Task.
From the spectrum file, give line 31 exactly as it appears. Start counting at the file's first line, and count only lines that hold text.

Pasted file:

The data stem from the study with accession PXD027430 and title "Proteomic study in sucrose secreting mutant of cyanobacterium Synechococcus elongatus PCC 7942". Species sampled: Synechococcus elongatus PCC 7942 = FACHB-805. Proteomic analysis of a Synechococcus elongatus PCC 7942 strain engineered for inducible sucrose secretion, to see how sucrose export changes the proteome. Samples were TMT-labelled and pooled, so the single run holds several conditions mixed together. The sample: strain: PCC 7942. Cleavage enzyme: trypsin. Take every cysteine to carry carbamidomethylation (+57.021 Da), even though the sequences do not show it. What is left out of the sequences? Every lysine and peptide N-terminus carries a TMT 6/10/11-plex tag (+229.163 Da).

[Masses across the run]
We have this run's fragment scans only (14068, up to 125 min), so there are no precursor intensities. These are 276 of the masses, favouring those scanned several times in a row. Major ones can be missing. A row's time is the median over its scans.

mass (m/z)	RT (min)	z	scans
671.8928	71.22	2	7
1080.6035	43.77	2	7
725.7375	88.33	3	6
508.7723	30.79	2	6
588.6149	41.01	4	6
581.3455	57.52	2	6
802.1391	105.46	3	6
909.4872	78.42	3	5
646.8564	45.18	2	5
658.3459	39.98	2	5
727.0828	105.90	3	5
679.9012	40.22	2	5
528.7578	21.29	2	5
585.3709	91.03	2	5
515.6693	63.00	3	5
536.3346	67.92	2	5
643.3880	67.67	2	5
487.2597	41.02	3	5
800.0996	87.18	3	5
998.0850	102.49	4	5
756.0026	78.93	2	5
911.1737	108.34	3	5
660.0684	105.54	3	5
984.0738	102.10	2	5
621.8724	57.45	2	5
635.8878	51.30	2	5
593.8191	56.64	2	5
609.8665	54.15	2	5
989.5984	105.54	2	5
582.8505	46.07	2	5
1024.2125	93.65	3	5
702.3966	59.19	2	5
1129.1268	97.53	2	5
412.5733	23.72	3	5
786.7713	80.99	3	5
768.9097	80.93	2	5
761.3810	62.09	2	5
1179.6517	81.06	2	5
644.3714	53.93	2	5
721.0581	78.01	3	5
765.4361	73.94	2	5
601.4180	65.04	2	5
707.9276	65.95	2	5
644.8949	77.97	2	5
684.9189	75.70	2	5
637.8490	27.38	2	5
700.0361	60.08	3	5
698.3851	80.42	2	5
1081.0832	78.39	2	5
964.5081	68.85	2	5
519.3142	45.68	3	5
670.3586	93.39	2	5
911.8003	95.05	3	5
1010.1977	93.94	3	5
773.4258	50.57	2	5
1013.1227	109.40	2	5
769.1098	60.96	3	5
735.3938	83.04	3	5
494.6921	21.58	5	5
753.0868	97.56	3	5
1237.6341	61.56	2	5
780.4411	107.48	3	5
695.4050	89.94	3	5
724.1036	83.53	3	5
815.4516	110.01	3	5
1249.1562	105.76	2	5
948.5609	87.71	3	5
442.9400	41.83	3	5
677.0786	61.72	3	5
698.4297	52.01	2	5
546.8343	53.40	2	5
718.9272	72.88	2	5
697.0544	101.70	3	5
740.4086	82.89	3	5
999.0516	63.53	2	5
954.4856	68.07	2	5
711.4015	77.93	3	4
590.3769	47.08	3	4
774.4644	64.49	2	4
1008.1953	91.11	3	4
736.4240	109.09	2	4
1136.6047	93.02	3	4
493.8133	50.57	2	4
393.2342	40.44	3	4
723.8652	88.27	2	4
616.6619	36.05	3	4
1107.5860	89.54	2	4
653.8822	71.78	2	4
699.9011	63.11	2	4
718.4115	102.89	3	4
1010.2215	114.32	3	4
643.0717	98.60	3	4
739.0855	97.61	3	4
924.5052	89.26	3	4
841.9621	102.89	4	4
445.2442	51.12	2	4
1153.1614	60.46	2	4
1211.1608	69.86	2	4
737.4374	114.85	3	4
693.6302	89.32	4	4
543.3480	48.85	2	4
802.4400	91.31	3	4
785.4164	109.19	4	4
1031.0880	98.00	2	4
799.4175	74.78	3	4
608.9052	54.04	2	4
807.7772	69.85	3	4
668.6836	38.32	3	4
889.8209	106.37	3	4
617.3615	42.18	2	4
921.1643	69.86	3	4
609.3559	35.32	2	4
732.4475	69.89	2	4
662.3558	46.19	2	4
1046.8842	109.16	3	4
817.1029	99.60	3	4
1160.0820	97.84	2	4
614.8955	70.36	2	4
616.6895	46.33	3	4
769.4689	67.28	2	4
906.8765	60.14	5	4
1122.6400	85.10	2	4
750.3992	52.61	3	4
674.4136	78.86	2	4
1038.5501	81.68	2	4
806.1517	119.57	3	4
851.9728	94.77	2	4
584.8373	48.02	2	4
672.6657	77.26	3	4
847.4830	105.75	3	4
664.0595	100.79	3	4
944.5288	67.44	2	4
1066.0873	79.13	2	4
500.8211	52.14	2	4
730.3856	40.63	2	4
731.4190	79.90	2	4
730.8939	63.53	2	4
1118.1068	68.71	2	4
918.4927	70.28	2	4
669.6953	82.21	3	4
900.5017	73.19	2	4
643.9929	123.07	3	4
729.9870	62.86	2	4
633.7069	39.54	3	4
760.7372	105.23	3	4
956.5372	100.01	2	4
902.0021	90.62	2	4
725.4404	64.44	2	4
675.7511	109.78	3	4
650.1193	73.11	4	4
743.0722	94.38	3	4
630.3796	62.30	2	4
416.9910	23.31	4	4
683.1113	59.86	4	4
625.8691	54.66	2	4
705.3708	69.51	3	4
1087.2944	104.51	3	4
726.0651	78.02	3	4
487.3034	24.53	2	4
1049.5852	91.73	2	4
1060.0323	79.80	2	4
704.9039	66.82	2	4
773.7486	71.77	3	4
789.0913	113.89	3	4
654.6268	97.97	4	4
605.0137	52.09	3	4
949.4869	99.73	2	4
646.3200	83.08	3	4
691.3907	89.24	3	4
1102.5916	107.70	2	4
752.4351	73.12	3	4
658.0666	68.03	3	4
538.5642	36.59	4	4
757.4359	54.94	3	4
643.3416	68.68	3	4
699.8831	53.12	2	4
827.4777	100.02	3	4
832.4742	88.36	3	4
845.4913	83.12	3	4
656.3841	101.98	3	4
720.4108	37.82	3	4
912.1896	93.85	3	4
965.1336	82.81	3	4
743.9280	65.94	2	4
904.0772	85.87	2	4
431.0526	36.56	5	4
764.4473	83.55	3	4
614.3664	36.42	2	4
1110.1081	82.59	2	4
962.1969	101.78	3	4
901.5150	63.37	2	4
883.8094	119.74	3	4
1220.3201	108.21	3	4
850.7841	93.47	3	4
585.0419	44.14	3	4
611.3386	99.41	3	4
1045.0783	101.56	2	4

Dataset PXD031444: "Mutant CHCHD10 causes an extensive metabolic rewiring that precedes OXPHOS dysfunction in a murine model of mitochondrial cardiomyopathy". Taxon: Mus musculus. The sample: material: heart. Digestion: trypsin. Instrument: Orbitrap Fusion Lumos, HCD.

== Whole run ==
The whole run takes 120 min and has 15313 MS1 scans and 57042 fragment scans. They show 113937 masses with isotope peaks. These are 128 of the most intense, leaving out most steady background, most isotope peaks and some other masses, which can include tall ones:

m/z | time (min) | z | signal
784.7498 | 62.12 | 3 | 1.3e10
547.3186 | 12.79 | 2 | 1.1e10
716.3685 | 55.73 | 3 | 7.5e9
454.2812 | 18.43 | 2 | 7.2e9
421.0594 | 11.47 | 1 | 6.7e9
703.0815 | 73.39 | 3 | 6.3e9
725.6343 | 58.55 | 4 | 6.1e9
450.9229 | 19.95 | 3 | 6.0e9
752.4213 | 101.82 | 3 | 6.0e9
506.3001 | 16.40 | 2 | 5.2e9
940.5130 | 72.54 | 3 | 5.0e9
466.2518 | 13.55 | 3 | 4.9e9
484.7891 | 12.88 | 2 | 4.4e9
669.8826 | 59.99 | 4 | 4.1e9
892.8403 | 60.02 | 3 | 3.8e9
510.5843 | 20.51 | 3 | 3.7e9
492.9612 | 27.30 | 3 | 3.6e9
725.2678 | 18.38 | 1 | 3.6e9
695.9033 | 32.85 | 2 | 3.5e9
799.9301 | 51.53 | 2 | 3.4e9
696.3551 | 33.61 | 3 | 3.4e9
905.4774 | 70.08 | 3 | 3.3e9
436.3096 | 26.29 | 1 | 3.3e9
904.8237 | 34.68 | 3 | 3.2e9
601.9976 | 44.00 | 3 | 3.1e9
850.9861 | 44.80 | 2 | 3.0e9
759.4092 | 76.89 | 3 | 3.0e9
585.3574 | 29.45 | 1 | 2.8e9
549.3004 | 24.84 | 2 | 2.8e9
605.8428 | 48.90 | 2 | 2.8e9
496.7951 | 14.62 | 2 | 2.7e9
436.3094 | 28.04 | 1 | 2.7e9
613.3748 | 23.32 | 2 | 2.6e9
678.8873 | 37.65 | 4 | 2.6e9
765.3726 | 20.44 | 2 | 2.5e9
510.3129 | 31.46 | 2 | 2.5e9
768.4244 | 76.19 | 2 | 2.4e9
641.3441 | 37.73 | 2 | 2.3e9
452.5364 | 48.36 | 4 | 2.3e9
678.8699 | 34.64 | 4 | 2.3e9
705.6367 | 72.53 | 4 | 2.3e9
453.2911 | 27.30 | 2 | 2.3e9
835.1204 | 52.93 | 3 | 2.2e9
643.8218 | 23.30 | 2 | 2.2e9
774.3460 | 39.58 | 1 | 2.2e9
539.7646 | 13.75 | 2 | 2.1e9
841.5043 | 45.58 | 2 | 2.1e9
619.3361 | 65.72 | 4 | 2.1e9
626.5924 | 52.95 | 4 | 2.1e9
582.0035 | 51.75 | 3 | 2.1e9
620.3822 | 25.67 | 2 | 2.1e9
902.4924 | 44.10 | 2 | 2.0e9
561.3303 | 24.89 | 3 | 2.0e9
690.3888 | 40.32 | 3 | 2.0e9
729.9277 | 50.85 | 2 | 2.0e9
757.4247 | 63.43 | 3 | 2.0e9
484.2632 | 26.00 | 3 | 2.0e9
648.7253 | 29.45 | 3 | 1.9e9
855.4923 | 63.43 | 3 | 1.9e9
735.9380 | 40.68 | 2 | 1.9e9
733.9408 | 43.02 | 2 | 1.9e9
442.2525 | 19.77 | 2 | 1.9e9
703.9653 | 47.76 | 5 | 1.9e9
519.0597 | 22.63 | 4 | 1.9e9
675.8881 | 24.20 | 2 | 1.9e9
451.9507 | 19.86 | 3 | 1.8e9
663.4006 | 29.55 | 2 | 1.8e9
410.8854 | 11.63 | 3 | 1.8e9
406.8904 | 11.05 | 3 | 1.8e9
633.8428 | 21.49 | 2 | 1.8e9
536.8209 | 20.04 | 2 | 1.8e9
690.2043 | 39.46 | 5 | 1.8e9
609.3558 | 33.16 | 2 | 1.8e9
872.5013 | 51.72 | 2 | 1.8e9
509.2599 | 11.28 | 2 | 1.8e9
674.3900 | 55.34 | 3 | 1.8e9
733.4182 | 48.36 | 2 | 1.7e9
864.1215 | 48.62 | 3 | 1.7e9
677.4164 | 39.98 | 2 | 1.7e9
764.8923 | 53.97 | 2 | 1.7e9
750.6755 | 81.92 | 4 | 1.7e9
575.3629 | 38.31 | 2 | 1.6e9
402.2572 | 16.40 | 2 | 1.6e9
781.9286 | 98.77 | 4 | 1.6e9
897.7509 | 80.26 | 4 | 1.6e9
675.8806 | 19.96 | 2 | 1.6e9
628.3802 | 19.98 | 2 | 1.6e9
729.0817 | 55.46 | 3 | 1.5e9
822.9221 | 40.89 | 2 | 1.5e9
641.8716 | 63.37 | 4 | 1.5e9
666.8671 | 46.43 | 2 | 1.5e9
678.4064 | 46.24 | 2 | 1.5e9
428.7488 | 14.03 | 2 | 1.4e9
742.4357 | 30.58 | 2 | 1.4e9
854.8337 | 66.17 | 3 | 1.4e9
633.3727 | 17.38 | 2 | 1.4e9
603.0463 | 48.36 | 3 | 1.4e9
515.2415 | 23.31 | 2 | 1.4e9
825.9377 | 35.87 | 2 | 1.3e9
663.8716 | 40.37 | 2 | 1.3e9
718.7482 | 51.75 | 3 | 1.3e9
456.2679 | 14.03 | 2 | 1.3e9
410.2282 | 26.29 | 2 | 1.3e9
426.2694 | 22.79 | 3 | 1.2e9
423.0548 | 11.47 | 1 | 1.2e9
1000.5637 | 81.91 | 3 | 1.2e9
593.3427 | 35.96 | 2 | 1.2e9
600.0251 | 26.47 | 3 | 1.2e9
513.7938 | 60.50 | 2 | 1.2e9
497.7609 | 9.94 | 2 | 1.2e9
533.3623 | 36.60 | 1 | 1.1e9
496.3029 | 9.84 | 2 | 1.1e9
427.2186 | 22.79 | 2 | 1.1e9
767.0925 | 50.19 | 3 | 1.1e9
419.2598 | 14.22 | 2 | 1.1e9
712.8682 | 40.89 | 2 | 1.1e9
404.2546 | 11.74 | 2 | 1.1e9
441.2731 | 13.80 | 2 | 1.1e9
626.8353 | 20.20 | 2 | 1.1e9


593.8191	56.64	2	5